Roaring Fork Schools board formally adopts ’20-22 calendars, approves bond refinancing |

Roaring Fork Schools board formally adopts ’20-22 calendars, approves bond refinancing

A new school year calendar for the next two years that will include an earlier end to classes in May was given final approval by the Roaring Fork Schools Board of Education Tuesday night.

The 2020-21 and 2021-22 calendars had been given a preliminary nod following a school board presentation in early March. The new calendars largely mirror the 2019-20 calendar, which currently has been interrupted by the mandated school facility closures in Colorado due to the coronavirus outbreak.

The biggest changes will be a longer summer break due to the school year ending in late May, a shorter spring break (5 school days instead of 7), shorter fall breaks and revised parent-teacher conference dates.

The 2020-21 school year will start a bit earlier than usual, on Aug. 17, allowing the first semester to end before winter break. That was an important element of the current-year calendar, and also helps to end the school year before June, according to a district news release issued after the Tuesday meeting. 

The changes were made based on data collected from over 2,000 students, staff, parents and community members that indicated the majority of respondents generally were satisfied with the current calendar but wanted these small changes, district officials said. 

A special calendar committee included teachers and administrators from schools in Glenwood Springs, Carbondale and Basalt, as well as district and board representatives. The group spent more than 25 hours discussing guiding values and parameters for the calendar, creating a feedback survey, analyzing the data collected, and then developing the draft calendars.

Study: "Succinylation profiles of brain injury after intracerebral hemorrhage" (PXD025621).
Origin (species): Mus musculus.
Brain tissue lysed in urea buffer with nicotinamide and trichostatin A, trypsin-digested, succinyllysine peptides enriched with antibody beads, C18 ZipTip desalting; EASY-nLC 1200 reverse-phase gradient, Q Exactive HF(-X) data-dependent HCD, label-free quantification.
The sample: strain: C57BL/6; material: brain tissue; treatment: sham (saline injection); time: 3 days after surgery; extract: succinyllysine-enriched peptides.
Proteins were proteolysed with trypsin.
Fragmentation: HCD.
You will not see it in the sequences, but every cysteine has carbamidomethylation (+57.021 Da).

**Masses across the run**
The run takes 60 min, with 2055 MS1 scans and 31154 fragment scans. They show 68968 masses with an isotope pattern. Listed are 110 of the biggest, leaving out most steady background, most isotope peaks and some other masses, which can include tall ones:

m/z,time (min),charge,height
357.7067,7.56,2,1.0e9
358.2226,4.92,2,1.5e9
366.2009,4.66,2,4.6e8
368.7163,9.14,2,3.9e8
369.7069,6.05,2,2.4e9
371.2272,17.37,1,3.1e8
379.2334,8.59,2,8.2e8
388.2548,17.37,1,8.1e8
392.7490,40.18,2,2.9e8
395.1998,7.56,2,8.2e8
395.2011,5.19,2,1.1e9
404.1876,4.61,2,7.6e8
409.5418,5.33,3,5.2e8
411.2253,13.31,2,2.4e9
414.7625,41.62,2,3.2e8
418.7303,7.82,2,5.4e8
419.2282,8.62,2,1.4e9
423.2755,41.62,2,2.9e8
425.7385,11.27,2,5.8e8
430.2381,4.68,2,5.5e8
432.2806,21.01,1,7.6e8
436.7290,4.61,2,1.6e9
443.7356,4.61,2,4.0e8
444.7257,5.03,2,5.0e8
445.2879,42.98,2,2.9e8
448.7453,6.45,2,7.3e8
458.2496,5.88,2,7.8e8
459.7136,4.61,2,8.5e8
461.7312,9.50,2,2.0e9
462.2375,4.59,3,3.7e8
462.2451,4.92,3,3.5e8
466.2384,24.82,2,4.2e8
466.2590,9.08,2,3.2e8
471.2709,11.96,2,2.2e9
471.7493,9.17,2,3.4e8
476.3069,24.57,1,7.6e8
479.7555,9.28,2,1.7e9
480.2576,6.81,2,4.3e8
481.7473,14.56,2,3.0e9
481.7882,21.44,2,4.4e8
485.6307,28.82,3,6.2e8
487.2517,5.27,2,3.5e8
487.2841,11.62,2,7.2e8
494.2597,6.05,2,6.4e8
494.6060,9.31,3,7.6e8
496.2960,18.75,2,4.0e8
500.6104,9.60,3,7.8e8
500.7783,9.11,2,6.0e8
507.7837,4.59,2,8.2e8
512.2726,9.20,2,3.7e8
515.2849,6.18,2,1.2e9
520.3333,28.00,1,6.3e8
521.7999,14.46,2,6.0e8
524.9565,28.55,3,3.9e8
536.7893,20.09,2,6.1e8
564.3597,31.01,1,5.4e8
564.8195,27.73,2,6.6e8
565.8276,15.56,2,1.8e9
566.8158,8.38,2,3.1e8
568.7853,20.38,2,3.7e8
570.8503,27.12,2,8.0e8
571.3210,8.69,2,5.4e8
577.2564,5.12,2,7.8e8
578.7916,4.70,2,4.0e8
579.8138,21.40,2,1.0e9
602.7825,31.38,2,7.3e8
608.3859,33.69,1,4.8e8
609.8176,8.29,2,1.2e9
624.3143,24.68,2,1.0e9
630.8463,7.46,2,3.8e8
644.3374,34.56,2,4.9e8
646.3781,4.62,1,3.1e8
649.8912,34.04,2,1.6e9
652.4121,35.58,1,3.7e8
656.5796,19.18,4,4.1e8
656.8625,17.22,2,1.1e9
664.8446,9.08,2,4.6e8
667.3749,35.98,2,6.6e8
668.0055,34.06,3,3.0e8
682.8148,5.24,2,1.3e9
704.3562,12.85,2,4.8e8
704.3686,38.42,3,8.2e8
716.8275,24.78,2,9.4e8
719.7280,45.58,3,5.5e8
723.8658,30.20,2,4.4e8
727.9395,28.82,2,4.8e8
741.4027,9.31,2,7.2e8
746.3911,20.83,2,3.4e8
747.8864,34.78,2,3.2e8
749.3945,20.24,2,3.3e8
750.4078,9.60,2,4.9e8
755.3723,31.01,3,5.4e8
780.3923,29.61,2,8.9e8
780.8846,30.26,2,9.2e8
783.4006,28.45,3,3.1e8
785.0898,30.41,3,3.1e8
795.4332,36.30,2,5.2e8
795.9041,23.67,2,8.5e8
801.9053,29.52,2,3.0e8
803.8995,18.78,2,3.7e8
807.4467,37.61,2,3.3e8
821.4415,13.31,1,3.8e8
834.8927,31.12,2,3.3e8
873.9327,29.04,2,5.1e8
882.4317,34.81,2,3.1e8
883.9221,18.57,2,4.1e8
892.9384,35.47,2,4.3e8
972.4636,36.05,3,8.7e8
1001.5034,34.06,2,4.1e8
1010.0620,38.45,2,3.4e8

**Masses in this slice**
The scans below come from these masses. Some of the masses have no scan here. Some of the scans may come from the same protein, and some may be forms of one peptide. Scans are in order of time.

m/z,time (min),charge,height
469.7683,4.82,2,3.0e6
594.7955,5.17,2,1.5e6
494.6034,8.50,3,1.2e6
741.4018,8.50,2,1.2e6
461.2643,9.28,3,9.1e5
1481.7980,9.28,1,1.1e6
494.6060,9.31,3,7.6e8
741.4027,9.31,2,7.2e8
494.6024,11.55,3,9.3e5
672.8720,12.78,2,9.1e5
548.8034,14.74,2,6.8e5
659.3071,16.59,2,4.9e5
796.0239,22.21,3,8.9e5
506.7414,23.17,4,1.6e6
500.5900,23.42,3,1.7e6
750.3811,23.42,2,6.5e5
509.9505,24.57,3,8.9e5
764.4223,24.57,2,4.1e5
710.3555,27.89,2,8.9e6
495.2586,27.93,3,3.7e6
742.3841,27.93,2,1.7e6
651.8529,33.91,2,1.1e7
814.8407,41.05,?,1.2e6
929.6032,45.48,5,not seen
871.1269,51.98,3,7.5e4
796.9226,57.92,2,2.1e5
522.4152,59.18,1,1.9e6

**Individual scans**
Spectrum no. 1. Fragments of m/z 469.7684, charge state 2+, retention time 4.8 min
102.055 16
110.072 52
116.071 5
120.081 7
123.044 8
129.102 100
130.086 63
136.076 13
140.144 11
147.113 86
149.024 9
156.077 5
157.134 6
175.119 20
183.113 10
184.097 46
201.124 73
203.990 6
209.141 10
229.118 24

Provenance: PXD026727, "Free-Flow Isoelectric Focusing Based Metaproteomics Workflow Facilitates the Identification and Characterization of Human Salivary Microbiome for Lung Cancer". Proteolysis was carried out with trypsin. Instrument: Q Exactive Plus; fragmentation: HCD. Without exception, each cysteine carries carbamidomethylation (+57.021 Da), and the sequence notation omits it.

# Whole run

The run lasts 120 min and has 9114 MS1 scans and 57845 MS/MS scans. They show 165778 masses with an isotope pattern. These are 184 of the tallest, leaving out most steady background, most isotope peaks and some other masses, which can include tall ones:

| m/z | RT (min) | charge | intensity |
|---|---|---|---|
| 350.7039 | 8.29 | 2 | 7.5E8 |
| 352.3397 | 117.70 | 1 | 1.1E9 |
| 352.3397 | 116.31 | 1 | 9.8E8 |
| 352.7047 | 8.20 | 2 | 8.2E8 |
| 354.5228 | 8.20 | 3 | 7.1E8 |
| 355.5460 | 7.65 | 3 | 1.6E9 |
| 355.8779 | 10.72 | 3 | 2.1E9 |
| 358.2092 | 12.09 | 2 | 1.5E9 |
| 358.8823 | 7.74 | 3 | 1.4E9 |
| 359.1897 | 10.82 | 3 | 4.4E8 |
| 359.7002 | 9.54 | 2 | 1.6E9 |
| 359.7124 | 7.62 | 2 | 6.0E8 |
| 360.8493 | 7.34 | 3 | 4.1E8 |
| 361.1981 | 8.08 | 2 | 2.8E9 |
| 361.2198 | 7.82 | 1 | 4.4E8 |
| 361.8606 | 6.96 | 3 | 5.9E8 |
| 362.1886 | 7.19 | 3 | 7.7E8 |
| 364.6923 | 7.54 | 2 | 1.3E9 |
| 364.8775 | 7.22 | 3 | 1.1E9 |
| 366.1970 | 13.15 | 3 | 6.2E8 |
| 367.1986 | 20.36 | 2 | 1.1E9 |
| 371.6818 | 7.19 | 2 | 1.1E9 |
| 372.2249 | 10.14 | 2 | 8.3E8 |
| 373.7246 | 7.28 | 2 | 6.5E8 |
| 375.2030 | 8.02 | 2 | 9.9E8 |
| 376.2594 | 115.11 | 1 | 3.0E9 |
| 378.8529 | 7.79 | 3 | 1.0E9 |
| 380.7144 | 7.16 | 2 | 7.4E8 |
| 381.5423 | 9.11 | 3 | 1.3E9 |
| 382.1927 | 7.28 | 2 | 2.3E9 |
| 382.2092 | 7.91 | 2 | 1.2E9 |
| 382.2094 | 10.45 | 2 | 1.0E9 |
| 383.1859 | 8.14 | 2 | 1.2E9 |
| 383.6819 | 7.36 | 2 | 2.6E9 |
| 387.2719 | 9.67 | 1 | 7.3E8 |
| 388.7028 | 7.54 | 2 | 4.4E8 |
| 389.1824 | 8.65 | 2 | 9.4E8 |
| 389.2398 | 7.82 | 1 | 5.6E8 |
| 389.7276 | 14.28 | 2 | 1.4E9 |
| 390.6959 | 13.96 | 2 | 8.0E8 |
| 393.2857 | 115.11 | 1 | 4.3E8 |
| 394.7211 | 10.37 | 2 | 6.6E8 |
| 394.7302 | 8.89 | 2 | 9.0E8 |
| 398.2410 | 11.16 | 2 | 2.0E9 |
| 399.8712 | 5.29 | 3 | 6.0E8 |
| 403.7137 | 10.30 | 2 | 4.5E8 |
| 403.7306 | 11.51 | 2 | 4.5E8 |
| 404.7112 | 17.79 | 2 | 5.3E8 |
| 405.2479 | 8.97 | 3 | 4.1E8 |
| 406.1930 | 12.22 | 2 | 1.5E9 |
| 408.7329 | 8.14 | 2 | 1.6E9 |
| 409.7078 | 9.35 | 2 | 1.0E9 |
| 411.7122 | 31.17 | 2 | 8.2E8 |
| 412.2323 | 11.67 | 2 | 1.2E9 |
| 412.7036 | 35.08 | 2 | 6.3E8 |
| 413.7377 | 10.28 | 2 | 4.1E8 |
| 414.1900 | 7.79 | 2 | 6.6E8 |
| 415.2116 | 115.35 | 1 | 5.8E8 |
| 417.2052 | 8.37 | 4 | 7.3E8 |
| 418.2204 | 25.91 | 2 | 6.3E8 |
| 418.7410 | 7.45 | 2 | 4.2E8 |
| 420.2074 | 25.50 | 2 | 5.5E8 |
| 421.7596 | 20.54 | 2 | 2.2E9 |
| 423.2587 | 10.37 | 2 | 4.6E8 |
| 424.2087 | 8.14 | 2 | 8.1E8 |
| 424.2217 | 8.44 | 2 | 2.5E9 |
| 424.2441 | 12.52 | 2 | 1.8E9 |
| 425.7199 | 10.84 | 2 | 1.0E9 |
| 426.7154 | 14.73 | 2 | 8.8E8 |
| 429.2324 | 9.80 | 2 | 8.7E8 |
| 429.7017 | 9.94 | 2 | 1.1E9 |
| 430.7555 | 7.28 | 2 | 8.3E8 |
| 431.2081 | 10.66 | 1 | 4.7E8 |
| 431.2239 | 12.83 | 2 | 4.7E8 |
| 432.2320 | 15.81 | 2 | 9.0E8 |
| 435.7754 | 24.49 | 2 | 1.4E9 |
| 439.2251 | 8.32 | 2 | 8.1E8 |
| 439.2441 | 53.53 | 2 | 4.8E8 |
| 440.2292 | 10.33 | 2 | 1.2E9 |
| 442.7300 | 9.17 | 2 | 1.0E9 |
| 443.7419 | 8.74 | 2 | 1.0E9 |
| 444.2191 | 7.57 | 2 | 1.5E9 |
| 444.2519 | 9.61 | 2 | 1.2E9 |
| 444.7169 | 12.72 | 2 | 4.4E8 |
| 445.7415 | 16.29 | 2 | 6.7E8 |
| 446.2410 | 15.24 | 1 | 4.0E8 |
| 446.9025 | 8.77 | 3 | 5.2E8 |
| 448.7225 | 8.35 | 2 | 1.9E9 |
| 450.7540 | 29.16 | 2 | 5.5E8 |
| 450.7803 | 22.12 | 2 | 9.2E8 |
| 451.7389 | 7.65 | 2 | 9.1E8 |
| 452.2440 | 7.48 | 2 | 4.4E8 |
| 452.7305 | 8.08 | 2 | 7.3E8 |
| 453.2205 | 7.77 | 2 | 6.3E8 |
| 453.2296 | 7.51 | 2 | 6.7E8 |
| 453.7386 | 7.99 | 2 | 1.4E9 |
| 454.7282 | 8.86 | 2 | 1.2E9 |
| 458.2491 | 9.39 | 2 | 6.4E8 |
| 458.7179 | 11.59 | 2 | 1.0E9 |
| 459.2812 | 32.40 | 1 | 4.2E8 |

Priorities in setting the school-year calendar include supporting teachers and students to do their best teaching and learning, weighing economic considerations and supporting recreation/vacation/family time, according to RFSD Superintendent Rob Stein.

“Each of these values is important, which is why we try our best to honor all of them while also attending to feedback that we hear from our community,” he said.

Bond refinancing to save taxpayers $2.1 million

Also following through on a previously discussed matter, the school board on Tuesday approved the refinancing of approximately $27.7 million in bonds that were issued in 2011 and 2012.

The refinance takes advantage of lower interest rates and is projected to save school district taxpayers about $365,000 per year, or a total of about $2.1 million, in property taxes over the next six years. 

“This is a routine, straightforward transaction for the district,” Nathan Markham, director of finance for the district, said in a release. “We are always monitoring the market so we can take advantage of the lowest interest rates possible and save our taxpayers money.”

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